So this post is going to be a bit different to my others. Not only because it is about something other than books, but because it’s personal and really tells the story of where I am today. And it started on a vacation last summer, when we went on holiday with friends to Spain with our families.
At that time my daughter was 14. She’s a beautiful girl–of course any mother thinks that about their child–but in this case it’s true 😉 She’s also becoming a woman, where once she was up and down she’s developed curves, and in her small bikini it became apparent just how strong some of those curves were.
“Is it me or is one of her hips curvier than the other?” I asked my husband, my friend, even my daughter. It was my daughter who told me that her hip had been like that for a while, and that she’d mentioned it to me before. I have no recollection of her mentioning it, although later down the line I truly wished I had.
A couple of weeks later, having returned from our holiday, I took her to our family doctor. She examined her, making her bend over, lean to the left and to the right and immediately sent her for x-rays. Of course we live in the UK, so immediately was actually two weeks later, but at the time we were unconcerned.
That lack of concern only lasted a few days, right until we went back to the doctor. That’s when the diagnosis of Scoliosis was given. For those who don’t know what Scoliosis is, it’s a curve in the spine. It can come in many forms; c-shape, s-shape, it can be a small bend or a large one.
I’d heard of Scoliosis before, and even this is down to my bookworm ways. Back when I was a teenager myself I was a Judy Blume freak, and remembered her book ‘Deenie’ which heart wrenchingly portrayed the journey the protagonist took from learning she had scoliosis to having to wear a disfiguring brace during her teenage years.
Before the appointment I did some research. The best case scenario was being monitored–this would mean that the curve wasn’t too big and that it would hopefully get no bigger. After that the options were bracing (for those who were still growing) which wouldn’t make the curve get any better, but also would ensure it didn’t get any worse.
And for those who had curves of 50% or more–open back surgery was really the only remedy.
Of course we hoped for monitoring.
The night before her specialist appointment we stayed in a hotel near Cambridge. The appointment was at Addenbrooke’s, a university hospital, commonly known as one of the best centres for scoliosis in the country. So we got up nice and early on the day and made our way through the busy streets of the city.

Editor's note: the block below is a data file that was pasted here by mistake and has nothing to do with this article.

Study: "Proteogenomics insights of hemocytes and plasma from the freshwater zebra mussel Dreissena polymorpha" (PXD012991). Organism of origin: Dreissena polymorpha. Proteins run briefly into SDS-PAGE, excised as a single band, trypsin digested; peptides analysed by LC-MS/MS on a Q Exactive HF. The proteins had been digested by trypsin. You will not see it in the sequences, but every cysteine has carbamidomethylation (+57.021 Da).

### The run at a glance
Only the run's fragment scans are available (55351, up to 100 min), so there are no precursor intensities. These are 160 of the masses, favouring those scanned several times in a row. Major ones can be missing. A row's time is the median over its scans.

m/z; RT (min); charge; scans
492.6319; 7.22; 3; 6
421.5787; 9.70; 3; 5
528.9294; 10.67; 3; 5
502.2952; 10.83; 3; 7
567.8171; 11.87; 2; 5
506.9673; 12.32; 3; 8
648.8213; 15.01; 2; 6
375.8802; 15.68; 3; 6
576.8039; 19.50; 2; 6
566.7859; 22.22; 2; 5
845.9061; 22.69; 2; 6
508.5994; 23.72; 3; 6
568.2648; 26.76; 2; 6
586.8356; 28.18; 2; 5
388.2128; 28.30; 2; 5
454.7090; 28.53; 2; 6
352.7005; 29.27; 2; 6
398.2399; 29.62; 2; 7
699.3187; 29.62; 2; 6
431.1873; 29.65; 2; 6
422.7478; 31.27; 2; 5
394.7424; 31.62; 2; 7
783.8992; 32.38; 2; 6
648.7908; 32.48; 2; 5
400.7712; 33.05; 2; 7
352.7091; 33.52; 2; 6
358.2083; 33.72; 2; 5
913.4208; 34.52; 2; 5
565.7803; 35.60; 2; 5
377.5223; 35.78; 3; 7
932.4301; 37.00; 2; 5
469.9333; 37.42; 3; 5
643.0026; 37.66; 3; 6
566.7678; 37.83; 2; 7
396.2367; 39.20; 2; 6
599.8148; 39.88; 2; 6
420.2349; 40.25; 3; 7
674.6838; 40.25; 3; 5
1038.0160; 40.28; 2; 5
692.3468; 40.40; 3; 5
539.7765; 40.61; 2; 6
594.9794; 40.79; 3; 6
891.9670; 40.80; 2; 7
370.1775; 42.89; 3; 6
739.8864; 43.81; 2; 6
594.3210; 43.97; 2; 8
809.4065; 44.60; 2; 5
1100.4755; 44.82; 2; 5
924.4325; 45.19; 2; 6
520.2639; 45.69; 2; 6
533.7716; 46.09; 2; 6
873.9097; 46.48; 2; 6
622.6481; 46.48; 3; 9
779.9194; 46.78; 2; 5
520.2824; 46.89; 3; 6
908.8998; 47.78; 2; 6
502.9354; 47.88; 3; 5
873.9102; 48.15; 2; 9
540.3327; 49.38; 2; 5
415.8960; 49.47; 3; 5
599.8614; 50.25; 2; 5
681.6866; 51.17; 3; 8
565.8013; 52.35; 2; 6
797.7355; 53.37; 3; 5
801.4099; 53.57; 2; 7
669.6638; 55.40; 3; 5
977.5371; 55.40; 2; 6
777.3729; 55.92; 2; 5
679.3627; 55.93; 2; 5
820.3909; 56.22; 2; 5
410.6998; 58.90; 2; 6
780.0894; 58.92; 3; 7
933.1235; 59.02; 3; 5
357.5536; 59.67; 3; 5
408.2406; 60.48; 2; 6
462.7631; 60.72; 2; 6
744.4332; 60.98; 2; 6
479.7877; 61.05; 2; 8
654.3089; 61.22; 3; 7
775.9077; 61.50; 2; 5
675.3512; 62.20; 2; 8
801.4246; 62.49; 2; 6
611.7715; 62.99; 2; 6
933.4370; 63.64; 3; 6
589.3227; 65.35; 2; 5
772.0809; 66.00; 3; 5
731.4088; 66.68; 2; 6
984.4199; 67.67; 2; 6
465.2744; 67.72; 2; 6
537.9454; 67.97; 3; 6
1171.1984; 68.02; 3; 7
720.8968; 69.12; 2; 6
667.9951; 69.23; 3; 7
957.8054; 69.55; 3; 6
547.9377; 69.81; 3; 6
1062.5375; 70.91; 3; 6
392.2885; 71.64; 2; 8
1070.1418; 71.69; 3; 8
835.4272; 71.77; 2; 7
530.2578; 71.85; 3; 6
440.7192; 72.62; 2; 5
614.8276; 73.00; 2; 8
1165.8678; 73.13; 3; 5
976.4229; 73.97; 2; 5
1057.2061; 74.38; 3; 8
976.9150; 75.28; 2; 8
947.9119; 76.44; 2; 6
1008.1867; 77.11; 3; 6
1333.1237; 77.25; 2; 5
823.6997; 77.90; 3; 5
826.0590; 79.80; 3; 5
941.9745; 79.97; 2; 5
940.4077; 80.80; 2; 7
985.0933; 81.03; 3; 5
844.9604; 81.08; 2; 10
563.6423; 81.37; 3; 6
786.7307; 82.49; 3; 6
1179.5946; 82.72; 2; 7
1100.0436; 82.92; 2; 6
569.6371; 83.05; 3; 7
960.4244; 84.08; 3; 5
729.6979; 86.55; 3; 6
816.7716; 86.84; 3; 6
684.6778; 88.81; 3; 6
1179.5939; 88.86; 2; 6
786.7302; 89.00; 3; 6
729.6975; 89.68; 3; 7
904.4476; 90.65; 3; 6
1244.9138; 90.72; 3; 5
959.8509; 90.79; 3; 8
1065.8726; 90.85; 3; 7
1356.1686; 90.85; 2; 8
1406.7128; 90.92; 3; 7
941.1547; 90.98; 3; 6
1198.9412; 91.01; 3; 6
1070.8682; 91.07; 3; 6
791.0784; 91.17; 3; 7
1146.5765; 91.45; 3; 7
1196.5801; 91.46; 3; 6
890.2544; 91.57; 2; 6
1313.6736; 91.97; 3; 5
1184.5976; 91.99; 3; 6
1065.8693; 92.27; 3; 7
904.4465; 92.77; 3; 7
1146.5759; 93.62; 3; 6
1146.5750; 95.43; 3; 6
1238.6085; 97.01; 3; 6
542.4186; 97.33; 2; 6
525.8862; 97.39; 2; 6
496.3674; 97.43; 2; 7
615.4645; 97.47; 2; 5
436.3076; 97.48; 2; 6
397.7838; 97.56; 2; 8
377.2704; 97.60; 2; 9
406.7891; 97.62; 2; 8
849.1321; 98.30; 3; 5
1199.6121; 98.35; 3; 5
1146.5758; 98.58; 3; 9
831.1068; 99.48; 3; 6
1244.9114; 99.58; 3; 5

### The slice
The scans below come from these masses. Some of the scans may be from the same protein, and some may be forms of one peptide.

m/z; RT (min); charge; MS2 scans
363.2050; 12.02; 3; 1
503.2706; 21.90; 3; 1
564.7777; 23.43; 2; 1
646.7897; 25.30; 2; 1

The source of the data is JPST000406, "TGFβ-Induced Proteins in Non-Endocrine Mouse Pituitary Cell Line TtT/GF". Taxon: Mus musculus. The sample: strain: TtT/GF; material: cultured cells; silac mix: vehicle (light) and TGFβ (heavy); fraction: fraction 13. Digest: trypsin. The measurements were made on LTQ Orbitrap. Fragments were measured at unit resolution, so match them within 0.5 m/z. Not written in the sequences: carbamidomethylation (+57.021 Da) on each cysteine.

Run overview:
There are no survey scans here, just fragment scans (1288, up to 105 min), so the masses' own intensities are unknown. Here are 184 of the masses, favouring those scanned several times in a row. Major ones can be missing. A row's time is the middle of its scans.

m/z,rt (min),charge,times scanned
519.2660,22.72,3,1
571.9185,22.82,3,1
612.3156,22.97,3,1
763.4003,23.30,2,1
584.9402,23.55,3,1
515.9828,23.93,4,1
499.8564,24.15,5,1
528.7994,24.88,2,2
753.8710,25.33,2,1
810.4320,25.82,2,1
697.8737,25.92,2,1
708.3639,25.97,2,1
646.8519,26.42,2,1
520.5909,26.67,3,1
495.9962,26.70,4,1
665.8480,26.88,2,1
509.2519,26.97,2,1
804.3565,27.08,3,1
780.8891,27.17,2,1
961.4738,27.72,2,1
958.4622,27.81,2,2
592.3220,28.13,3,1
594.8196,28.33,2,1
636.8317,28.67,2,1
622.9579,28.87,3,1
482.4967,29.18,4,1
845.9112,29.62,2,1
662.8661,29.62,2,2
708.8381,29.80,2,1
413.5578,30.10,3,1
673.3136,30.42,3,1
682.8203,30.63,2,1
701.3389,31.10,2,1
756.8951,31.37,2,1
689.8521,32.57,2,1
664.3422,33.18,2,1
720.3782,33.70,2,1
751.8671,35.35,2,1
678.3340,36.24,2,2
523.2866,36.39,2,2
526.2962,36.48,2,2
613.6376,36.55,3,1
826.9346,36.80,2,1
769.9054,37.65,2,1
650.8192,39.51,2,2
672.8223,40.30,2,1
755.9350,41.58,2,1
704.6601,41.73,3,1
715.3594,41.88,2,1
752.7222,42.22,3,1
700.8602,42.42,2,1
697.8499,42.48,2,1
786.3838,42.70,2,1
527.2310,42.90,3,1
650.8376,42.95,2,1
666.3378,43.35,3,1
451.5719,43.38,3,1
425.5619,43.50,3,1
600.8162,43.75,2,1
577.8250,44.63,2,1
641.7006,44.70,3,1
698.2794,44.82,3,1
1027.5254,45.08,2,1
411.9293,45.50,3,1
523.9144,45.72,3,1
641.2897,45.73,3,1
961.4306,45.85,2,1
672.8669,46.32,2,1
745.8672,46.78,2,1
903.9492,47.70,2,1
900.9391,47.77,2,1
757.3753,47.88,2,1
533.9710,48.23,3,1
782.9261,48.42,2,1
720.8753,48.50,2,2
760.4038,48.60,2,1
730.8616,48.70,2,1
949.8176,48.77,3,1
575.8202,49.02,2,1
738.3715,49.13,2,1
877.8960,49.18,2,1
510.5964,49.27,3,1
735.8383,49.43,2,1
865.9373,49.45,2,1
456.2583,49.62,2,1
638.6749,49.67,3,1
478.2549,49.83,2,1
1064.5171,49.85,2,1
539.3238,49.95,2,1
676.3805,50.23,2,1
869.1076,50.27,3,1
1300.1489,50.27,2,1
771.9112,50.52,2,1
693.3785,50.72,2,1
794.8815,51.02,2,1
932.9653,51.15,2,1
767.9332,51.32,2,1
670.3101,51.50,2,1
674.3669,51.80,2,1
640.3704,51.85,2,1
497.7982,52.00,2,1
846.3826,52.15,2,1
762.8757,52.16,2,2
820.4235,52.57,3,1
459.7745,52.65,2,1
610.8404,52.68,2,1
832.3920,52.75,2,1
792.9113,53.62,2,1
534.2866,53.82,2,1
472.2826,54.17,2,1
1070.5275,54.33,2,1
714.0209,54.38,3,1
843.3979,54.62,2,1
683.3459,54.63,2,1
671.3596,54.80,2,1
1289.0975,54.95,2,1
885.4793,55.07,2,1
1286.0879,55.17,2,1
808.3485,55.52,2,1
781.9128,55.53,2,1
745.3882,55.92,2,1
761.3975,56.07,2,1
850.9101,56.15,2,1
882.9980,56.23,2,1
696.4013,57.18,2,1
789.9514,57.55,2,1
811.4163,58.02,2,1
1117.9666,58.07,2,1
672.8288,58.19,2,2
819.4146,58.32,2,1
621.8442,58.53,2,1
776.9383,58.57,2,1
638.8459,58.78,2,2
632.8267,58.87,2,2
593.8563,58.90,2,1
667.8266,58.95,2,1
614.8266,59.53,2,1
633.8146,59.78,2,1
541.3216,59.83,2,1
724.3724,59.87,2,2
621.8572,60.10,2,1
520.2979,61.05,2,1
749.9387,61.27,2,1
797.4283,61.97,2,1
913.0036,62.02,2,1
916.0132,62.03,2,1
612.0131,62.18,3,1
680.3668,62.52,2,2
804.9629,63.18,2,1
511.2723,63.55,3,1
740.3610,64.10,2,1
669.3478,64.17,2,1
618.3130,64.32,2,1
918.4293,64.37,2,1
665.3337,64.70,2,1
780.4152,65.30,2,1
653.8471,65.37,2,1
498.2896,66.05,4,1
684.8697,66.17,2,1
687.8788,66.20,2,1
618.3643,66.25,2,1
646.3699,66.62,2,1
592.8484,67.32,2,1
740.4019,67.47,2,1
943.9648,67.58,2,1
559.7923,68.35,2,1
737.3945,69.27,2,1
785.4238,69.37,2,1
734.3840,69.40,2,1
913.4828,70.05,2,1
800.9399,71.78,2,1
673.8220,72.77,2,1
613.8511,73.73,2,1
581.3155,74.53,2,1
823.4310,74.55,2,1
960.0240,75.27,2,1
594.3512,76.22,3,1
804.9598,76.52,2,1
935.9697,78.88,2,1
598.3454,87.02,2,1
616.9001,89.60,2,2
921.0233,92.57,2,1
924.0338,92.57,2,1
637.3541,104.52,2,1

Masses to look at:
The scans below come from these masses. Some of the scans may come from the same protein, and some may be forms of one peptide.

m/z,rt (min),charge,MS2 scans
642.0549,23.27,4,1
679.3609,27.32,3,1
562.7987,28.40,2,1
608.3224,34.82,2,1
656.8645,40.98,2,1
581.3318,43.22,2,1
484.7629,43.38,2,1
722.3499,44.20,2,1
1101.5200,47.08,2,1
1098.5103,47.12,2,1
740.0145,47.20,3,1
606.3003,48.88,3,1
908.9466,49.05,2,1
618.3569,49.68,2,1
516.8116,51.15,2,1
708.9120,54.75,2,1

Once we’d checked in, our first stop was the x-ray department. Expecting to be waiting for a while, I sent my husband to get us both a coffee. While he was gone, we were called into the x-ray room, and I stood behind the screens and watched the x-ray photo slowly upload onto the computer. This is what I saw:
X-ray showing her 45 degree curve
I was shocked. Not only was it glaringly curved, I could tell it was worst than the last x-ray. Her s-shaped spine was getting worse.
An hour later we were sitting with the specialist, who told us that back surgery was really the only option. We listened as he explained this would involve around a 5 hour operation followed by a night in intensive care, a week in hospital and around 2 to 3 months of recuperation at home. All at a time when she will be taking her exams, applying for colleges and trying to be the thing she really wants to be–a normal teenager.
I was hit for six. My daughter, however, took it all in her stride. She’s always been amazingly strong, but her reaction surprised even me. She agreed that the operation was the best choice, in spite of the limitations it would put on her in the short term, and immediately started planning how she would manage to study for two months while lying at 45 degrees. And all the while I was trying to hold the tears back (which I managed to do until we got home and I could hide in the bathroom).
So that’s where we are at the moment; waiting for pre-op assessments and for a date for her surgery. Once those are done we should get a date for surgery, and that’s when the real worrying begins.
In the meantime the heroine of my next book just happens to have scoliosis. She’s an adult–not a teenager–and she’s also a surprisingly strong survivor. Which I know my daughter will also be. Writing can not only be cathartic it can also be healing, it can reveal both our fears and our hopes for the future. And I have every hope that my daughter–like my heroine–will grow up to be a survivor.